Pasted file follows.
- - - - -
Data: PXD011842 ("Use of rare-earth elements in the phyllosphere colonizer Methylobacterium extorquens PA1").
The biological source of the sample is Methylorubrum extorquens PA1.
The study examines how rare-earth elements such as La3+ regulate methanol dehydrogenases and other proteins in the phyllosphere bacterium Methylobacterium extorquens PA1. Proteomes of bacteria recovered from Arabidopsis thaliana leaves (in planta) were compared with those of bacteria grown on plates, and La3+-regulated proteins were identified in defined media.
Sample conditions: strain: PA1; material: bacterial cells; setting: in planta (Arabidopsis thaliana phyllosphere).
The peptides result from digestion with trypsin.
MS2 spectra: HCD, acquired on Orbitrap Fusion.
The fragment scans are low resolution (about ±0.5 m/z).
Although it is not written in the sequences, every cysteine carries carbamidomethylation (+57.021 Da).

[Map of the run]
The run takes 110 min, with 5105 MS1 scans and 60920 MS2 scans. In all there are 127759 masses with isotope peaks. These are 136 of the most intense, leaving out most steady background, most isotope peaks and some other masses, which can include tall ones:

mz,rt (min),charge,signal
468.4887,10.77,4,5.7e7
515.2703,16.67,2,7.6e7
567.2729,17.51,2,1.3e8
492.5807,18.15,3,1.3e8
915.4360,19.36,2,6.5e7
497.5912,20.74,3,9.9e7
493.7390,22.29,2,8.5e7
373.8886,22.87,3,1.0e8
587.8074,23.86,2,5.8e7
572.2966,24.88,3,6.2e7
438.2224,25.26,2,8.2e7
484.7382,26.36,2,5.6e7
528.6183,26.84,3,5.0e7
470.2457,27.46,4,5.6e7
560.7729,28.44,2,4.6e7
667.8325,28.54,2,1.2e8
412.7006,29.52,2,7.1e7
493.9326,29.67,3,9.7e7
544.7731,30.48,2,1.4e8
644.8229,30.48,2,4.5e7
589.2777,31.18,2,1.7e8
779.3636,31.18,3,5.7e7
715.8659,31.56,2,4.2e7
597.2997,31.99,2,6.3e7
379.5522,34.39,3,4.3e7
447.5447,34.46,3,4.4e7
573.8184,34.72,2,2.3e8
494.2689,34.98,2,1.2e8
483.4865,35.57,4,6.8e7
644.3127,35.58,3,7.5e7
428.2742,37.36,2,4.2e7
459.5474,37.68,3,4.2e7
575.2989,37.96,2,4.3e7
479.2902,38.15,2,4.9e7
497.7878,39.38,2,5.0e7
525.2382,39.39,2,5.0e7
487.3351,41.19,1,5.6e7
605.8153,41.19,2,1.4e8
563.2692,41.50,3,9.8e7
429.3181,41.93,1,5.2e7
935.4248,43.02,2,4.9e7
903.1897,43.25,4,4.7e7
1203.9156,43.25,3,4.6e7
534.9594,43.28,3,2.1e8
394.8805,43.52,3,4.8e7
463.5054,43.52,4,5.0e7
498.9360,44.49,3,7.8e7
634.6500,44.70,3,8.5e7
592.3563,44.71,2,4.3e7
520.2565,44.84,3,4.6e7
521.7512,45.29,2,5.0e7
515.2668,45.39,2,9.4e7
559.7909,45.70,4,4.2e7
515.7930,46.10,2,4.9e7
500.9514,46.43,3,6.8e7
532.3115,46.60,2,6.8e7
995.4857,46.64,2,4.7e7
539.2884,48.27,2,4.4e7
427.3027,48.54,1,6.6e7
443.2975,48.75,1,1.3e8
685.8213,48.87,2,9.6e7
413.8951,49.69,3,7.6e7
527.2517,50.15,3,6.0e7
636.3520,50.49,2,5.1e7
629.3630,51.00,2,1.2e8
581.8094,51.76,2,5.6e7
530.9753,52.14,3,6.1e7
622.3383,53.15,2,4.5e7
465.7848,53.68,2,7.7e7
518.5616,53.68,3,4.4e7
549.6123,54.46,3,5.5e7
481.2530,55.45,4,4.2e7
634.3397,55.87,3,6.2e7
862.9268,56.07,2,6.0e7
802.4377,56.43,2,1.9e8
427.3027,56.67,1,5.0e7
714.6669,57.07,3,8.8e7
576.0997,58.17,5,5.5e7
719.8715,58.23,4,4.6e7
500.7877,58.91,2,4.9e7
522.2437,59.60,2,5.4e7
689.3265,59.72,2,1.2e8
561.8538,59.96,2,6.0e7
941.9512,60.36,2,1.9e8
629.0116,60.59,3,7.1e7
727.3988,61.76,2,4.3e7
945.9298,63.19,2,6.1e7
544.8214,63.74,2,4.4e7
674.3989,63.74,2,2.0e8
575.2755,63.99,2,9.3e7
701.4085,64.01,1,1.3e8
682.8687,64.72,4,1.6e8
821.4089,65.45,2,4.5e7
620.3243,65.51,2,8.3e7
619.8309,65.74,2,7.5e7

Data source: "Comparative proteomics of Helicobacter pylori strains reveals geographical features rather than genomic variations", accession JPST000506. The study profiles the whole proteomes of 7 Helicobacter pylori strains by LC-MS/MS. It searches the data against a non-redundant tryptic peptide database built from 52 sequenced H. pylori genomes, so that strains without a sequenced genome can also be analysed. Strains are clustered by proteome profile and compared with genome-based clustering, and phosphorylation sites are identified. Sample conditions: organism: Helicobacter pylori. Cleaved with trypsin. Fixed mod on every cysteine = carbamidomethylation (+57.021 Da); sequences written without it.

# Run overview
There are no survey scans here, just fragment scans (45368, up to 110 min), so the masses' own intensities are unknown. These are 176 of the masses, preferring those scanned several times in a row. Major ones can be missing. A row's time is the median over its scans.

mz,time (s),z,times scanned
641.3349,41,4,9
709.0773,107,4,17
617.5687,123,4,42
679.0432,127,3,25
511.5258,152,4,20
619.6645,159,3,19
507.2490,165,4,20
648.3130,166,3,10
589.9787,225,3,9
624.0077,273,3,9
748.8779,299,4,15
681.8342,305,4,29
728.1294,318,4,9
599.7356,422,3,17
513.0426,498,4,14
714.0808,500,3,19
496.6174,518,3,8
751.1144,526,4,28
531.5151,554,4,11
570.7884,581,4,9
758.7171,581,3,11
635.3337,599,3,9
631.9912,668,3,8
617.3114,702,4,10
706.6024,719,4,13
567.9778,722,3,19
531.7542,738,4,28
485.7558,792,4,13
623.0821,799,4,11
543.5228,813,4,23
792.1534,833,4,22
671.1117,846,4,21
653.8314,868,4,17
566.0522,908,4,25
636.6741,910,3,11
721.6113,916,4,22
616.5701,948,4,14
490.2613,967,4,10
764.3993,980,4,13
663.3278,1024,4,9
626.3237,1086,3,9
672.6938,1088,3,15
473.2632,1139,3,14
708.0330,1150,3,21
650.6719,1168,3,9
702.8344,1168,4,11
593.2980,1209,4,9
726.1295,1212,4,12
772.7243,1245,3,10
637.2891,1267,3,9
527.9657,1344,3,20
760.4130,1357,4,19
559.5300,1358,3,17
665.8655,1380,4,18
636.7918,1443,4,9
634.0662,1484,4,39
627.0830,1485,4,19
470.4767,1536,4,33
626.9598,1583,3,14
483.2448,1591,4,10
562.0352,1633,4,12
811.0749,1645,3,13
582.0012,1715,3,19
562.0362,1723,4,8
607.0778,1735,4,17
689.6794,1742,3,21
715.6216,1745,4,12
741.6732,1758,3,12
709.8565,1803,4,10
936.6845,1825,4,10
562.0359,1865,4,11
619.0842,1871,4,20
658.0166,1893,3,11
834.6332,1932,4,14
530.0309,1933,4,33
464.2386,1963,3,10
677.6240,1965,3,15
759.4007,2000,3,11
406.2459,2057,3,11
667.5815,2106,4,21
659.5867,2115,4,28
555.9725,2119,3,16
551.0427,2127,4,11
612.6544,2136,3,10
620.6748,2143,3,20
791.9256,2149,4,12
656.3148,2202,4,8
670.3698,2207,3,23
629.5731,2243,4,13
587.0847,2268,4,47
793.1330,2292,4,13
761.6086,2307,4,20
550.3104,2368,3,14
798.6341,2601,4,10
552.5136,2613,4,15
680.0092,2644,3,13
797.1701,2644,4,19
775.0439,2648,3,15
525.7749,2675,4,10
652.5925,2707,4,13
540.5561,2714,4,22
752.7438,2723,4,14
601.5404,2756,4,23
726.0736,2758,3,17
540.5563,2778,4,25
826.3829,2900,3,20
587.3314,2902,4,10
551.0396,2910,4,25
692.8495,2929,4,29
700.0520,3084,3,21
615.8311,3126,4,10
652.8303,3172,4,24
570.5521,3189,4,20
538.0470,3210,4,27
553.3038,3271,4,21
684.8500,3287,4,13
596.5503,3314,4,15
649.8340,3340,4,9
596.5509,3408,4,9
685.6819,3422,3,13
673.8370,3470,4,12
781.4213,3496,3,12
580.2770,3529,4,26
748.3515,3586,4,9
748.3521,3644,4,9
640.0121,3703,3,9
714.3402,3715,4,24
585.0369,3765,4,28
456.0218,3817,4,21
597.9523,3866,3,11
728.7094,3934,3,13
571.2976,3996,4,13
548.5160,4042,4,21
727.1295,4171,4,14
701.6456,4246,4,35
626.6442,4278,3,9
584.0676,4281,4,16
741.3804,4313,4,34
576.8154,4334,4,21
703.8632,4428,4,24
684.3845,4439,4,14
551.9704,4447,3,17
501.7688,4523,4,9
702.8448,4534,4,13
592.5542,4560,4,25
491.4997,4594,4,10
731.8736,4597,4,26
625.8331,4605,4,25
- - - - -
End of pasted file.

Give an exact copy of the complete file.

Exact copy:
Data: PXD011842 ("Use of rare-earth elements in the phyllosphere colonizer Methylobacterium extorquens PA1").
The biological source of the sample is Methylorubrum extorquens PA1.
The study examines how rare-earth elements such as La3+ regulate methanol dehydrogenases and other proteins in the phyllosphere bacterium Methylobacterium extorquens PA1. Proteomes of bacteria recovered from Arabidopsis thaliana leaves (in planta) were compared with those of bacteria grown on plates, and La3+-regulated proteins were identified in defined media.
Sample conditions: strain: PA1; material: bacterial cells; setting: in planta (Arabidopsis thaliana phyllosphere).
The peptides result from digestion with trypsin.
MS2 spectra: HCD, acquired on Orbitrap Fusion.
The fragment scans are low resolution (about ±0.5 m/z).
Although it is not written in the sequences, every cysteine carries carbamidomethylation (+57.021 Da).

[Map of the run]
The run takes 110 min, with 5105 MS1 scans and 60920 MS2 scans. In all there are 127759 masses with isotope peaks. These are 136 of the most intense, leaving out most steady background, most isotope peaks and some other masses, which can include tall ones:

mz,rt (min),charge,signal
468.4887,10.77,4,5.7e7
515.2703,16.67,2,7.6e7
567.2729,17.51,2,1.3e8
492.5807,18.15,3,1.3e8
915.4360,19.36,2,6.5e7
497.5912,20.74,3,9.9e7
493.7390,22.29,2,8.5e7
373.8886,22.87,3,1.0e8
587.8074,23.86,2,5.8e7
572.2966,24.88,3,6.2e7
438.2224,25.26,2,8.2e7
484.7382,26.36,2,5.6e7
528.6183,26.84,3,5.0e7
470.2457,27.46,4,5.6e7
560.7729,28.44,2,4.6e7
667.8325,28.54,2,1.2e8
412.7006,29.52,2,7.1e7
493.9326,29.67,3,9.7e7
544.7731,30.48,2,1.4e8
644.8229,30.48,2,4.5e7
589.2777,31.18,2,1.7e8
779.3636,31.18,3,5.7e7
715.8659,31.56,2,4.2e7
597.2997,31.99,2,6.3e7
379.5522,34.39,3,4.3e7
447.5447,34.46,3,4.4e7
573.8184,34.72,2,2.3e8
494.2689,34.98,2,1.2e8
483.4865,35.57,4,6.8e7
644.3127,35.58,3,7.5e7
428.2742,37.36,2,4.2e7
459.5474,37.68,3,4.2e7
575.2989,37.96,2,4.3e7
479.2902,38.15,2,4.9e7
497.7878,39.38,2,5.0e7
525.2382,39.39,2,5.0e7
487.3351,41.19,1,5.6e7
605.8153,41.19,2,1.4e8
563.2692,41.50,3,9.8e7
429.3181,41.93,1,5.2e7
935.4248,43.02,2,4.9e7
903.1897,43.25,4,4.7e7
1203.9156,43.25,3,4.6e7
534.9594,43.28,3,2.1e8
394.8805,43.52,3,4.8e7
463.5054,43.52,4,5.0e7
498.9360,44.49,3,7.8e7
634.6500,44.70,3,8.5e7
592.3563,44.71,2,4.3e7
520.2565,44.84,3,4.6e7
521.7512,45.29,2,5.0e7
515.2668,45.39,2,9.4e7
559.7909,45.70,4,4.2e7
515.7930,46.10,2,4.9e7
500.9514,46.43,3,6.8e7
532.3115,46.60,2,6.8e7
995.4857,46.64,2,4.7e7
539.2884,48.27,2,4.4e7
427.3027,48.54,1,6.6e7
443.2975,48.75,1,1.3e8
685.8213,48.87,2,9.6e7
413.8951,49.69,3,7.6e7
527.2517,50.15,3,6.0e7
636.3520,50.49,2,5.1e7
629.3630,51.00,2,1.2e8
581.8094,51.76,2,5.6e7
530.9753,52.14,3,6.1e7
622.3383,53.15,2,4.5e7
465.7848,53.68,2,7.7e7
518.5616,53.68,3,4.4e7
549.6123,54.46,3,5.5e7
481.2530,55.45,4,4.2e7
634.3397,55.87,3,6.2e7
862.9268,56.07,2,6.0e7
802.4377,56.43,2,1.9e8
427.3027,56.67,1,5.0e7
714.6669,57.07,3,8.8e7
576.0997,58.17,5,5.5e7
719.8715,58.23,4,4.6e7
500.7877,58.91,2,4.9e7
522.2437,59.60,2,5.4e7
689.3265,59.72,2,1.2e8
561.8538,59.96,2,6.0e7
941.9512,60.36,2,1.9e8
629.0116,60.59,3,7.1e7
727.3988,61.76,2,4.3e7
945.9298,63.19,2,6.1e7
544.8214,63.74,2,4.4e7
674.3989,63.74,2,2.0e8
575.2755,63.99,2,9.3e7
701.4085,64.01,1,1.3e8
682.8687,64.72,4,1.6e8
821.4089,65.45,2,4.5e7
620.3243,65.51,2,8.3e7
619.8309,65.74,2,7.5e7

Data source: "Comparative proteomics of Helicobacter pylori strains reveals geographical features rather than genomic variations", accession JPST000506. The study profiles the whole proteomes of 7 Helicobacter pylori strains by LC-MS/MS. It searches the data against a non-redundant tryptic peptide database built from 52 sequenced H. pylori genomes, so that strains without a sequenced genome can also be analysed. Strains are clustered by proteome profile and compared with genome-based clustering, and phosphorylation sites are identified. Sample conditions: organism: Helicobacter pylori. Cleaved with trypsin. Fixed mod on every cysteine = carbamidomethylation (+57.021 Da); sequences written without it.

# Run overview
There are no survey scans here, just fragment scans (45368, up to 110 min), so the masses' own intensities are unknown. These are 176 of the masses, preferring those scanned several times in a row. Major ones can be missing. A row's time is the median over its scans.

mz,time (s),z,times scanned
641.3349,41,4,9
709.0773,107,4,17
617.5687,123,4,42
679.0432,127,3,25
511.5258,152,4,20
619.6645,159,3,19
507.2490,165,4,20
648.3130,166,3,10
589.9787,225,3,9
624.0077,273,3,9
748.8779,299,4,15
681.8342,305,4,29
728.1294,318,4,9
599.7356,422,3,17
513.0426,498,4,14
714.0808,500,3,19
496.6174,518,3,8
751.1144,526,4,28
531.5151,554,4,11
570.7884,581,4,9
758.7171,581,3,11
635.3337,599,3,9
631.9912,668,3,8
617.3114,702,4,10
706.6024,719,4,13
567.9778,722,3,19
531.7542,738,4,28
485.7558,792,4,13
623.0821,799,4,11
543.5228,813,4,23
792.1534,833,4,22
671.1117,846,4,21
653.8314,868,4,17
566.0522,908,4,25
636.6741,910,3,11
721.6113,916,4,22
616.5701,948,4,14
490.2613,967,4,10
764.3993,980,4,13
663.3278,1024,4,9
626.3237,1086,3,9
672.6938,1088,3,15
473.2632,1139,3,14
708.0330,1150,3,21
650.6719,1168,3,9
702.8344,1168,4,11
593.2980,1209,4,9
726.1295,1212,4,12
772.7243,1245,3,10
637.2891,1267,3,9
527.9657,1344,3,20
760.4130,1357,4,19
559.5300,1358,3,17
665.8655,1380,4,18
636.7918,1443,4,9
634.0662,1484,4,39
627.0830,1485,4,19
470.4767,1536,4,33
626.9598,1583,3,14
483.2448,1591,4,10
562.0352,1633,4,12
811.0749,1645,3,13
582.0012,1715,3,19
562.0362,1723,4,8
607.0778,1735,4,17
689.6794,1742,3,21
715.6216,1745,4,12
741.6732,1758,3,12
709.8565,1803,4,10
936.6845,1825,4,10
562.0359,1865,4,11
619.0842,1871,4,20
658.0166,1893,3,11
834.6332,1932,4,14
530.0309,1933,4,33
464.2386,1963,3,10
677.6240,1965,3,15
759.4007,2000,3,11
406.2459,2057,3,11
667.5815,2106,4,21
659.5867,2115,4,28
555.9725,2119,3,16
551.0427,2127,4,11
612.6544,2136,3,10
620.6748,2143,3,20
791.9256,2149,4,12
656.3148,2202,4,8
670.3698,2207,3,23
629.5731,2243,4,13
587.0847,2268,4,47
793.1330,2292,4,13
761.6086,2307,4,20
550.3104,2368,3,14
798.6341,2601,4,10
552.5136,2613,4,15
680.0092,2644,3,13
797.1701,2644,4,19
775.0439,2648,3,15
525.7749,2675,4,10
652.5925,2707,4,13
540.5561,2714,4,22
752.7438,2723,4,14
601.5404,2756,4,23
726.0736,2758,3,17
540.5563,2778,4,25
826.3829,2900,3,20
587.3314,2902,4,10
551.0396,2910,4,25
692.8495,2929,4,29
700.0520,3084,3,21
615.8311,3126,4,10
652.8303,3172,4,24
570.5521,3189,4,20
538.0470,3210,4,27
553.3038,3271,4,21
684.8500,3287,4,13
596.5503,3314,4,15
649.8340,3340,4,9
596.5509,3408,4,9
685.6819,3422,3,13
673.8370,3470,4,12
781.4213,3496,3,12
580.2770,3529,4,26
748.3515,3586,4,9
748.3521,3644,4,9
640.0121,3703,3,9
714.3402,3715,4,24
585.0369,3765,4,28
456.0218,3817,4,21
597.9523,3866,3,11
728.7094,3934,3,13
571.2976,3996,4,13
548.5160,4042,4,21
727.1295,4171,4,14
701.6456,4246,4,35
626.6442,4278,3,9
584.0676,4281,4,16
741.3804,4313,4,34
576.8154,4334,4,21
703.8632,4428,4,24
684.3845,4439,4,14
551.9704,4447,3,17
501.7688,4523,4,9
702.8448,4534,4,13
592.5542,4560,4,25
491.4997,4594,4,10
731.8736,4597,4,26
625.8331,4605,4,25